One day, you could be reading Fortune’s website in virtual reality.
But before that day comes, developers must likely make sure that all existing websites are compatible with the latest virtual reality headsets like Facebook’s (FB) Oculus Rift, HTV’s Vive, or Google’s Cardboard.
In the meantime, Google (GOOG) is trying to jumpstart the ability for every website to appear in virtual reality through its Chrome web browser. The search giant has released two new features for the developer versions of both the mobile and web Chrome browsers that are the first steps in displaying websites in VR, according to a report this week by technology publication Road to VR.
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The developer version of the Chrome web browser is now compatible with an application program interface (or API) called WebVR that is supposed to make it possible for web browsers to work with VR headsets. As of now, the WebVR API is only compatible with the Chrome and Firefox browser and the recently released Samsung browser for its Gear VR headset.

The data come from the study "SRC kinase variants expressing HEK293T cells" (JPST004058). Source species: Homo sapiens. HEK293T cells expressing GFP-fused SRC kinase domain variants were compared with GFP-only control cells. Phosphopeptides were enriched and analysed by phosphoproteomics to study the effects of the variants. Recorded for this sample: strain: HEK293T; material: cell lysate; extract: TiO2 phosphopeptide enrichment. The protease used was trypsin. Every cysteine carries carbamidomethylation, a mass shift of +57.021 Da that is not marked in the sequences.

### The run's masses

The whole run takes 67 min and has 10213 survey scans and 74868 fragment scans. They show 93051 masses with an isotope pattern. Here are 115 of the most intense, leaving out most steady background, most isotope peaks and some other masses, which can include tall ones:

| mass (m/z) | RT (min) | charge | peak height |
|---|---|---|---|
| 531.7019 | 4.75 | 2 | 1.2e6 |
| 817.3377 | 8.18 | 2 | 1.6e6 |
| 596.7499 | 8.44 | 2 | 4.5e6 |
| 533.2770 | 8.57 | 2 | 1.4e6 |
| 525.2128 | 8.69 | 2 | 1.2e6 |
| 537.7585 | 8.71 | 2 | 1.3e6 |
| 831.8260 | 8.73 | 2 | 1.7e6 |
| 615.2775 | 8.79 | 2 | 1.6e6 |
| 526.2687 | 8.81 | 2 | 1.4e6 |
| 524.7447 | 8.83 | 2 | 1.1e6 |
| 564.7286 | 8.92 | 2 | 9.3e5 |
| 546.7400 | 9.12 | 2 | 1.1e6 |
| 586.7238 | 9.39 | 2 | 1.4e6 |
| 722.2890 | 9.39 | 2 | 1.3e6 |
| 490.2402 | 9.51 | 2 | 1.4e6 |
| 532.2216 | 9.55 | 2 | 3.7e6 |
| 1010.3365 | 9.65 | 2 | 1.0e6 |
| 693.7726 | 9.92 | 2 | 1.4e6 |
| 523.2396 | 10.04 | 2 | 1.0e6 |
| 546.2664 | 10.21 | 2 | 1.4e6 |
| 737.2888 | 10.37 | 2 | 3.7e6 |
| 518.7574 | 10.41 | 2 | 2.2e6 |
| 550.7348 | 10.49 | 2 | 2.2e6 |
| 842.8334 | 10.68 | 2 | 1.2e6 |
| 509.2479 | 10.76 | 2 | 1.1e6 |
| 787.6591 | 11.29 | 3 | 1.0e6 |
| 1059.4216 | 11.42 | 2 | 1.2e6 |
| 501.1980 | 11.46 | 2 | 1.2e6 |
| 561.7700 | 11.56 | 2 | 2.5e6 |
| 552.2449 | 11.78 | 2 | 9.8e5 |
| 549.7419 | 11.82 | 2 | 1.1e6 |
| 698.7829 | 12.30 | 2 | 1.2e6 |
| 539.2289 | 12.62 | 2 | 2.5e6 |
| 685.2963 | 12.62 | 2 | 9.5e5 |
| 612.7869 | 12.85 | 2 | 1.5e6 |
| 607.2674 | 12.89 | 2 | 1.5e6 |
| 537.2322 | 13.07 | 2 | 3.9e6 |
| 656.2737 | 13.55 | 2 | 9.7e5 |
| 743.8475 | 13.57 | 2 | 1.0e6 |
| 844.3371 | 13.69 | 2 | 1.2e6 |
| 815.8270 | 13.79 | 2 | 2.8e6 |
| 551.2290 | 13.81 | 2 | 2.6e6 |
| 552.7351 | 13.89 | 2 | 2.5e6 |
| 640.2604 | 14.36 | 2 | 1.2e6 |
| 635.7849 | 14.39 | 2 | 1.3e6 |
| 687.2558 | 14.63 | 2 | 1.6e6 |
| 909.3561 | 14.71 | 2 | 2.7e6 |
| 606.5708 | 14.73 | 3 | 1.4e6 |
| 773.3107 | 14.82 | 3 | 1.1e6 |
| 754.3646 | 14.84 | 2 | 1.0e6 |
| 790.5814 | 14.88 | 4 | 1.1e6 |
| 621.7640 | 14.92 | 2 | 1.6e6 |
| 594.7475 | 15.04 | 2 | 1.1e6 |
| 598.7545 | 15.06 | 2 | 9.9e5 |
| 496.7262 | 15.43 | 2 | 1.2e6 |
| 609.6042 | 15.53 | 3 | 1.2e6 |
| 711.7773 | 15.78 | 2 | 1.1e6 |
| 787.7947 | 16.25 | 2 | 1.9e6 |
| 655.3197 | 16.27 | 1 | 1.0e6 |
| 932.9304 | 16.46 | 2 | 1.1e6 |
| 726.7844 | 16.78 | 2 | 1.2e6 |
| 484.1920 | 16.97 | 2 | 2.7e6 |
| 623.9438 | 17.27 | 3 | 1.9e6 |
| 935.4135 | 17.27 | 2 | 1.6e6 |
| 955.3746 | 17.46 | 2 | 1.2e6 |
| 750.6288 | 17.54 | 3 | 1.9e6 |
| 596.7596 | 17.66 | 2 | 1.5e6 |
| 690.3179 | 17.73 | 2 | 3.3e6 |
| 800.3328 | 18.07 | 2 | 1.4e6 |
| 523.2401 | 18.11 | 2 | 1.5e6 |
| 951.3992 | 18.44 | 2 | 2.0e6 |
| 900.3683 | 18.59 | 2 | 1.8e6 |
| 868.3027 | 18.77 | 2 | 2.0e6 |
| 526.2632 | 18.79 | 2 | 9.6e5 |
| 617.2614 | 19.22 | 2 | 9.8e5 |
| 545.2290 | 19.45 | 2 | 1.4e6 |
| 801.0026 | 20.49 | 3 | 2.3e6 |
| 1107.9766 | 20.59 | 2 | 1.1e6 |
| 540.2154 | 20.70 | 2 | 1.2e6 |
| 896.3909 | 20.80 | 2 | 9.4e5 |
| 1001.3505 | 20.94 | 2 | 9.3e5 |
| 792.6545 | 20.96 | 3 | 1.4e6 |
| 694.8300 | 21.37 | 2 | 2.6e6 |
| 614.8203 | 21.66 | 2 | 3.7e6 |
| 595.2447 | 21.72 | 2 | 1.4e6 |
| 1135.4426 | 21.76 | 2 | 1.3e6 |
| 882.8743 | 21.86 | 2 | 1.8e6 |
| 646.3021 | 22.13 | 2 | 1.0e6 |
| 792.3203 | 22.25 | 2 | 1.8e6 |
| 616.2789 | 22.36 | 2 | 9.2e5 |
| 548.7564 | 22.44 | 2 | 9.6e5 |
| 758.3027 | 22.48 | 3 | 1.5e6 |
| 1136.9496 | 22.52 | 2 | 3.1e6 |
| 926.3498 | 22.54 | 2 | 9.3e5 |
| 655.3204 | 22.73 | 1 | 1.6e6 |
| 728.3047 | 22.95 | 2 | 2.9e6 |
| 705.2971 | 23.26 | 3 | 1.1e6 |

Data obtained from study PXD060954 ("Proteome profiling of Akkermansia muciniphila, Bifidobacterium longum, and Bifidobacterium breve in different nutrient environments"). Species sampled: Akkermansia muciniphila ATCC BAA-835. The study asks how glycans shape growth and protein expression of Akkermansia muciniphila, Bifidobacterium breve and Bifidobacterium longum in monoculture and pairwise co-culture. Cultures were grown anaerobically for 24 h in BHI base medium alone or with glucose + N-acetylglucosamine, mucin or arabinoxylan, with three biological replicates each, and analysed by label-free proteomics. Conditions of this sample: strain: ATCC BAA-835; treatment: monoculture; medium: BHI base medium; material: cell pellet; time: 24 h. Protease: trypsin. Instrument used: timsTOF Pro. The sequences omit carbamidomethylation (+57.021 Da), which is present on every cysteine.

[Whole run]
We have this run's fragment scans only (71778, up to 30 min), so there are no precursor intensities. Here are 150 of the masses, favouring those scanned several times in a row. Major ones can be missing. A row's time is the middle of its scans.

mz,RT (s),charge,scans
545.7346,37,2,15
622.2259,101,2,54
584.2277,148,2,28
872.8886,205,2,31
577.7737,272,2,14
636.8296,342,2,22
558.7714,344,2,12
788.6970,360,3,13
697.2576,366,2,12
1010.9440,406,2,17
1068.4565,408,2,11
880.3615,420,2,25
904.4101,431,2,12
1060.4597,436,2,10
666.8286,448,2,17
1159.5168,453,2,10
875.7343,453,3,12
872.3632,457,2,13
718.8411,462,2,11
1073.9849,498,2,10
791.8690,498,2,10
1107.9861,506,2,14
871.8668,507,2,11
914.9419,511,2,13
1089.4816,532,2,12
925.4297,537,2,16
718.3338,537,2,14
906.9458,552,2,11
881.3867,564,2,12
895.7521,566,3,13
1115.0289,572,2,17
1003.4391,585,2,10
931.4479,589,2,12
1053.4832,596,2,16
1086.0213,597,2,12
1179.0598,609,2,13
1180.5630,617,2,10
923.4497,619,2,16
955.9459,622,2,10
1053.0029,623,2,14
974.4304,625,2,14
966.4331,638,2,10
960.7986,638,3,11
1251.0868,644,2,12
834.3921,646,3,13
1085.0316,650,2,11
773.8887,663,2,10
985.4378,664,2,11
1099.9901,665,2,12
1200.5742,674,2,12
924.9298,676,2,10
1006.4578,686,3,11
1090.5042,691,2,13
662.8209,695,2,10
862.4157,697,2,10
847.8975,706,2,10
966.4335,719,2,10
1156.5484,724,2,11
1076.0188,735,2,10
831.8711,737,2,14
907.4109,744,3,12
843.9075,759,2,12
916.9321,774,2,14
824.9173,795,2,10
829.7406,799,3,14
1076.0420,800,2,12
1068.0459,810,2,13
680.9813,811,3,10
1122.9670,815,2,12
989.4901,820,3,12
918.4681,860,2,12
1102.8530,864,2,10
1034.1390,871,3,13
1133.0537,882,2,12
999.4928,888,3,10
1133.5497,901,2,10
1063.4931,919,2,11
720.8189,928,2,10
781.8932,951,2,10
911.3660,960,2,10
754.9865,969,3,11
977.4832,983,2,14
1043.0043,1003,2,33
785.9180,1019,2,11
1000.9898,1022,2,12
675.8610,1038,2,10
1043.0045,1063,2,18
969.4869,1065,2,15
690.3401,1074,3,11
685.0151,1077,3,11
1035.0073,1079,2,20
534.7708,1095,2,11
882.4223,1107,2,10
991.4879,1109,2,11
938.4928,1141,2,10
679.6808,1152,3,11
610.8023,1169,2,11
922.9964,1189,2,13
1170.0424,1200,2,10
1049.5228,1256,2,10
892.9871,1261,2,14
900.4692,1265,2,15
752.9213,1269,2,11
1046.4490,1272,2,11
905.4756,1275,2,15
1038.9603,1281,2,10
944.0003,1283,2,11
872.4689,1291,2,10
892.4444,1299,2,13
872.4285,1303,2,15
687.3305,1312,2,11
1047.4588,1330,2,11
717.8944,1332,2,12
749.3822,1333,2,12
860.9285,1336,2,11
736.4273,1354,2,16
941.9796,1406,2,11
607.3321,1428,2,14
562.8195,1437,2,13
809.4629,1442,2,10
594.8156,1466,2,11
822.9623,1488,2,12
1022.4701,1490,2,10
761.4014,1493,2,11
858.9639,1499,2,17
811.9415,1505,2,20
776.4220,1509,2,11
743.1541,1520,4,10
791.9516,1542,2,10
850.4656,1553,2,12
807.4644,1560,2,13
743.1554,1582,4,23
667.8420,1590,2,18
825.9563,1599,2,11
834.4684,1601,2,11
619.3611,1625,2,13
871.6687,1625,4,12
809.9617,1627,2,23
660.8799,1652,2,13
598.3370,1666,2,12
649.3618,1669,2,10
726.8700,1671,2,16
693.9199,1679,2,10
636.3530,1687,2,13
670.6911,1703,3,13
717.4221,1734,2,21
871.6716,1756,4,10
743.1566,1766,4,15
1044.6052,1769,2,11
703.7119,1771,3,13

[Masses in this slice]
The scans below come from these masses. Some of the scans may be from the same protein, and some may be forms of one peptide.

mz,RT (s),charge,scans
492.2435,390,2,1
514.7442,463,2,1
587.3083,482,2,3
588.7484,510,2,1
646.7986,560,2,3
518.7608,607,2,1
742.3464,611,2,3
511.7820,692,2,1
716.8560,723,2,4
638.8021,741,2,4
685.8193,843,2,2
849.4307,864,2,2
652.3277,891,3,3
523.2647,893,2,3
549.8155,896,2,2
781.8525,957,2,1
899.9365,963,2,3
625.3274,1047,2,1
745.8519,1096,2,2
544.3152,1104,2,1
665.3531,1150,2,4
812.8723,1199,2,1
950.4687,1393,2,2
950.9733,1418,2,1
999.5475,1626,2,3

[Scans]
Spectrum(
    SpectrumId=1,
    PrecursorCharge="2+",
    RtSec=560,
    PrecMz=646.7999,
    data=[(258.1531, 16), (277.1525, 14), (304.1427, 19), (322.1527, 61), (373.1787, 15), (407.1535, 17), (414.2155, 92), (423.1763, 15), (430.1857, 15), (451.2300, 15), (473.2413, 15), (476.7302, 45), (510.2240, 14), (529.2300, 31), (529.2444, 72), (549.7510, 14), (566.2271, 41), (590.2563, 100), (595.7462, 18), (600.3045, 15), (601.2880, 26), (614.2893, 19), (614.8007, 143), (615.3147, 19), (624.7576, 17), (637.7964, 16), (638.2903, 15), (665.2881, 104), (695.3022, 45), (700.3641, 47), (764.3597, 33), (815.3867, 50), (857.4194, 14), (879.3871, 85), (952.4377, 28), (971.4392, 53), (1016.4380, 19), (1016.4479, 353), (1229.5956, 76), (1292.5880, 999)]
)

Additionally, the developer version of the Chrome mobile browser now has a so-called “VR shell” setting that will let mobile websites display in Google Cardboard or upcoming headsets built on Google’s recently announced Daydream VR software toolkit.
Although these new releases show that companies are trying to make browsers display nicely in VR headsets, it’s still just a first step. These are just developer tools and features, but they do represent the building blocks needed to make web browsing in virtual reality an actual reality.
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Additionally, it will be up to the website owners to create compelling reasons for consumers to even visit a website in virtual reality. For many website publishers, just getting a website to properly and quickly display on a smartphone is a significant challenge.
Regardless, the advent of virtual reality means that much of the infrastructure powering websites will be morphing as VR technology evolves.